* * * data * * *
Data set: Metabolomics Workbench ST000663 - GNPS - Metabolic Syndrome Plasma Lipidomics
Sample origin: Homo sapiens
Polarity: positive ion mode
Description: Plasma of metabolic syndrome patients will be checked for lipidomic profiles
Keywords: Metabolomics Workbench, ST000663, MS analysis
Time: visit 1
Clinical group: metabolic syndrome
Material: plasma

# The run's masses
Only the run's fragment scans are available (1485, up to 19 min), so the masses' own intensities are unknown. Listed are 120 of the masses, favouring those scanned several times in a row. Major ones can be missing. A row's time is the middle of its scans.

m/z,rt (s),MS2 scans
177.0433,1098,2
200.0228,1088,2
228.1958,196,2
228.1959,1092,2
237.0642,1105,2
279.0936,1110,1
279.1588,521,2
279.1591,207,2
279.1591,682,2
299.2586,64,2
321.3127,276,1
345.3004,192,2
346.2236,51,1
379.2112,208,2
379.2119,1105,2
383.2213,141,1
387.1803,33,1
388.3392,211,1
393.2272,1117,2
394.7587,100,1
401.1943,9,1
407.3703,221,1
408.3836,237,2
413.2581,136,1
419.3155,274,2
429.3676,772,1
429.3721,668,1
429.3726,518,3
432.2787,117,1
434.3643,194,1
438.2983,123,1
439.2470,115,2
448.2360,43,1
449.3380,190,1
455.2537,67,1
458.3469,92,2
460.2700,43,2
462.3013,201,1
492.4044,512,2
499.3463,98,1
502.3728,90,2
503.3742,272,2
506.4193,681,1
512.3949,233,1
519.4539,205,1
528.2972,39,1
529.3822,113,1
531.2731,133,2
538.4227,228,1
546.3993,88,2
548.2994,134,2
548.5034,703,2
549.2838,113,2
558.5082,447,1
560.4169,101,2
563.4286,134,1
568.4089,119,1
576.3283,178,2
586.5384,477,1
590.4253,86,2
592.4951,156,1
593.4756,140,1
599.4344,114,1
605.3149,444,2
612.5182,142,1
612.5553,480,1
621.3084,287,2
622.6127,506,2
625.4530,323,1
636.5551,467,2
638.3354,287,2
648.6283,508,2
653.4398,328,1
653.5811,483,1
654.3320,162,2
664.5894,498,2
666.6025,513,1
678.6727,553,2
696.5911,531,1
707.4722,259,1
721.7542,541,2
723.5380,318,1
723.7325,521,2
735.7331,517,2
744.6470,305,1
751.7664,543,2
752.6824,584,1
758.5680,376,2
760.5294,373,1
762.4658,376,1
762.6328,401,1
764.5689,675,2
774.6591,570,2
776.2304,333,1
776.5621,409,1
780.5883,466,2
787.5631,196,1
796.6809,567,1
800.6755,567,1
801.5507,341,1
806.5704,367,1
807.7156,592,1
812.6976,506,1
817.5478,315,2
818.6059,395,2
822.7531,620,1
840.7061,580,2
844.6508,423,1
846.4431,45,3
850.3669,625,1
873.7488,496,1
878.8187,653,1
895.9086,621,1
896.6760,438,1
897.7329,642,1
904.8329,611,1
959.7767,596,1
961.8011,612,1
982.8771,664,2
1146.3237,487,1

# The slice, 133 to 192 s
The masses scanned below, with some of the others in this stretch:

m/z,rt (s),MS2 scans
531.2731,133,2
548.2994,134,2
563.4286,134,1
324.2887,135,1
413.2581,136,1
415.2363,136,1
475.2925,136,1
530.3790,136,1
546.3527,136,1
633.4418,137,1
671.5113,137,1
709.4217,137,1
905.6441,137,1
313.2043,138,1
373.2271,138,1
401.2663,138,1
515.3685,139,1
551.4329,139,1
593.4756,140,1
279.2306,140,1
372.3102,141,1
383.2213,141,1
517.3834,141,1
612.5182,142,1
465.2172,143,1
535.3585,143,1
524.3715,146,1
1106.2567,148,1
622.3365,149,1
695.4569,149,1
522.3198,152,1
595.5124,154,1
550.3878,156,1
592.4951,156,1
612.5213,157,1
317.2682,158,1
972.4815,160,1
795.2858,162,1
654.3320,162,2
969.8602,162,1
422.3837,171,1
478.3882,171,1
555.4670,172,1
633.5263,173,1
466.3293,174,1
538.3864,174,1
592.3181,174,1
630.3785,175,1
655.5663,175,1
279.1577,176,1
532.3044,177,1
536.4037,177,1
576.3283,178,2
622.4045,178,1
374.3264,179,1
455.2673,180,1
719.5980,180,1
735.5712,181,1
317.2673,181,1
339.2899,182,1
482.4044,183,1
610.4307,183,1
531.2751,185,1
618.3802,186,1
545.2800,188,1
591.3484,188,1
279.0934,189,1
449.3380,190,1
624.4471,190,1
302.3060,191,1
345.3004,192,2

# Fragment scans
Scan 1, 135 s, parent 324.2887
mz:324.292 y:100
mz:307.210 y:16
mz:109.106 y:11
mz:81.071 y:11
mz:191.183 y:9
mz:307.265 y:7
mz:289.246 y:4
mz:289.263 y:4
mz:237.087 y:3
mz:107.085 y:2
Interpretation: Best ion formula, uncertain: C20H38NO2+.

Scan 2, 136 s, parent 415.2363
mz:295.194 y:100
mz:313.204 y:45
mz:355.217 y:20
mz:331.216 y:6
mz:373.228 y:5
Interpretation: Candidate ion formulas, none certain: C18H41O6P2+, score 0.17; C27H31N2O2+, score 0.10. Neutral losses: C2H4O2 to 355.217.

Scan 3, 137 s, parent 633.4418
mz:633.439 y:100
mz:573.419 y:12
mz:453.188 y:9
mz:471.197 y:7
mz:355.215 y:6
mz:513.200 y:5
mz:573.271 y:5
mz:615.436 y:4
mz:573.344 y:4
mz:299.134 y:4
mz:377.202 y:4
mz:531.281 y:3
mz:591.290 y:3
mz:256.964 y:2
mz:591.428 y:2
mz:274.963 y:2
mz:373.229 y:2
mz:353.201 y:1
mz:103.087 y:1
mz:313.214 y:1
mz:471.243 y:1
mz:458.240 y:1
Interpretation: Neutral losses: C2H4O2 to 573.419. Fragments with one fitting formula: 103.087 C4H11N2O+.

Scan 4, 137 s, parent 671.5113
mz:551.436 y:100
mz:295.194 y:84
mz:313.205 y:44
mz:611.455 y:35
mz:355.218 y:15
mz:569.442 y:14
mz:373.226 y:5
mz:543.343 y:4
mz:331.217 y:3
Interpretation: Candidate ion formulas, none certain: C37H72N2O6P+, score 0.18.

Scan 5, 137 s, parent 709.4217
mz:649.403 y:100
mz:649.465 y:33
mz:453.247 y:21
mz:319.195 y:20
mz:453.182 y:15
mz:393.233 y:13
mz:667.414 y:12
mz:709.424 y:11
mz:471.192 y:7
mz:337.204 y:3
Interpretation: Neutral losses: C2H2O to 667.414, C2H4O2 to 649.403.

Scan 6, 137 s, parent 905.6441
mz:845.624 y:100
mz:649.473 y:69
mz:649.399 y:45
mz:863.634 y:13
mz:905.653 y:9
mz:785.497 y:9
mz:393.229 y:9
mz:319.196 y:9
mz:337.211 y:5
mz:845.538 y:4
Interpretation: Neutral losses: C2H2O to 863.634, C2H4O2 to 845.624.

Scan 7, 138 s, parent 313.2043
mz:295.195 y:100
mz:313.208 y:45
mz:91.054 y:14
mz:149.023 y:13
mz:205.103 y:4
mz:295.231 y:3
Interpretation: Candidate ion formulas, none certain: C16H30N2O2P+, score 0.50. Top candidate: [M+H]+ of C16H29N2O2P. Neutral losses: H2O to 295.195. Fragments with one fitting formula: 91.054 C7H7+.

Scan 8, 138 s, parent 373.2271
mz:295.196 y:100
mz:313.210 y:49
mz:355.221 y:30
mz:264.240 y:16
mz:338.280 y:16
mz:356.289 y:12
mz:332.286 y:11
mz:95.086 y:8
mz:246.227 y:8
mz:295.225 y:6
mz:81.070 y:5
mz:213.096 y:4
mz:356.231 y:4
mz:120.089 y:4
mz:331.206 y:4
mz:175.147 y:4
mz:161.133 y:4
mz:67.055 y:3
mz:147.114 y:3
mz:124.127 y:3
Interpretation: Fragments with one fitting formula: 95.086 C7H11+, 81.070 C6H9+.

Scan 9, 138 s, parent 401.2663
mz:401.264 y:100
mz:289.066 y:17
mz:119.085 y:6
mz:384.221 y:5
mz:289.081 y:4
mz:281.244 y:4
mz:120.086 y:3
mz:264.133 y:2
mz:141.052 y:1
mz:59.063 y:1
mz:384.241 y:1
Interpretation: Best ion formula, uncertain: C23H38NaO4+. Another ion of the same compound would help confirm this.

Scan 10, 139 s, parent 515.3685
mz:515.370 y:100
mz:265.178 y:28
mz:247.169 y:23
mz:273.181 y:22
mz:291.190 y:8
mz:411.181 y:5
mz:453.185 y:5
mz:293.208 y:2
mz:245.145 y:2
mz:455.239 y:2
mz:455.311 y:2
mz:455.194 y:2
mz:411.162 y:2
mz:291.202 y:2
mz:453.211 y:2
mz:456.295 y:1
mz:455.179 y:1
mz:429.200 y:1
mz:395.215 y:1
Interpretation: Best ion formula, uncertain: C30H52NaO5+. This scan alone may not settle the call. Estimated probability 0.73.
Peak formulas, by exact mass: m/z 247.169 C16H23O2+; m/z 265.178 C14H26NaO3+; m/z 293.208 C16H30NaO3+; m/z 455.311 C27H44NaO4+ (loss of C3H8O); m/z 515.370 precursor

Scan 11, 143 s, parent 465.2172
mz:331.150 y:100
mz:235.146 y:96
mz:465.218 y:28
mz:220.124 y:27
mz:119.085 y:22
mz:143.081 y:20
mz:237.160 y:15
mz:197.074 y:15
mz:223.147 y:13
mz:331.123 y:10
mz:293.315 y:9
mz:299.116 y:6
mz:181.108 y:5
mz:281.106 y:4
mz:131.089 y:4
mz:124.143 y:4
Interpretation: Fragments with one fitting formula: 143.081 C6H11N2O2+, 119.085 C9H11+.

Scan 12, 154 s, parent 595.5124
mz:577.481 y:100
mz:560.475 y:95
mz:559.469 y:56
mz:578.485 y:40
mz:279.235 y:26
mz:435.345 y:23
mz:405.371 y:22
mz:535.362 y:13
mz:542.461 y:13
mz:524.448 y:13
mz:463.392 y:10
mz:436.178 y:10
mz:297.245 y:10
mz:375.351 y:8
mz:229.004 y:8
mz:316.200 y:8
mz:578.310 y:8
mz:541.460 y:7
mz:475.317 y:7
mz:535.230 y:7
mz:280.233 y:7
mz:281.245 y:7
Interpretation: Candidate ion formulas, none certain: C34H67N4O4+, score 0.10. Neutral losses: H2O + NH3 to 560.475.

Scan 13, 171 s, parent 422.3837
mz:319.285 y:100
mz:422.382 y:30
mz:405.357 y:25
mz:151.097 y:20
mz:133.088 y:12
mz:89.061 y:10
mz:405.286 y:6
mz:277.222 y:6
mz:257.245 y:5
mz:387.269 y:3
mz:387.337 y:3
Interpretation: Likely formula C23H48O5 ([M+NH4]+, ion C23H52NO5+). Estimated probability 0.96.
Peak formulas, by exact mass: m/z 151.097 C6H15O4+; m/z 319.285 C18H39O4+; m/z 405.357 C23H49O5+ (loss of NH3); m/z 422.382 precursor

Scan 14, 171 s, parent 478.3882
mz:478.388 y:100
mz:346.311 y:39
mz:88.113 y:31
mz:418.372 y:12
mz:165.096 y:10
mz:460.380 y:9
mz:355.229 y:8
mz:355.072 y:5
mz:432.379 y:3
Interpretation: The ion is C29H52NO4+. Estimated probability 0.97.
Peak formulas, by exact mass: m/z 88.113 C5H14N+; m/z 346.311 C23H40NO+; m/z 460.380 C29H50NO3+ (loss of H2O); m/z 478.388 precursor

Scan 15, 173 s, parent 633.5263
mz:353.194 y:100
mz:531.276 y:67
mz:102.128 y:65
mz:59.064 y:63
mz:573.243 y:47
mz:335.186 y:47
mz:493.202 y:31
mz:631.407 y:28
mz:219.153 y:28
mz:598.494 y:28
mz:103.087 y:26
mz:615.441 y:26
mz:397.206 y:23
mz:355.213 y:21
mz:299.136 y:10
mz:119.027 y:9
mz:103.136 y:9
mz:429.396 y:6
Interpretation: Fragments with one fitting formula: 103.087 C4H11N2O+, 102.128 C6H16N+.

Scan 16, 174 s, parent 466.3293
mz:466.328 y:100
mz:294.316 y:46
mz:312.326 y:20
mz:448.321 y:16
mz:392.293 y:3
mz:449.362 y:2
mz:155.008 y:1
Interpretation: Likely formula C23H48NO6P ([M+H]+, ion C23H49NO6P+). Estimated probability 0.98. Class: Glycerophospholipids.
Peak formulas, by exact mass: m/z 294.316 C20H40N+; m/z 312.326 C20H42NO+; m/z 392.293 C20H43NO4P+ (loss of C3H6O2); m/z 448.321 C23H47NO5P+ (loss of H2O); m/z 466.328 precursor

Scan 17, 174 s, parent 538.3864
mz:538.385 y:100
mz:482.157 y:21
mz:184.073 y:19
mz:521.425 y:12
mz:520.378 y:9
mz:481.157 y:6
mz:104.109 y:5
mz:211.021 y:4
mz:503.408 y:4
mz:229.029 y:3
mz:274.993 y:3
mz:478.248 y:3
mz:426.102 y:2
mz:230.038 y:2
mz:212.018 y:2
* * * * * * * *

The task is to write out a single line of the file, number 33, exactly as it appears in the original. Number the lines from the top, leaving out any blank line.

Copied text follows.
407.3703,221,1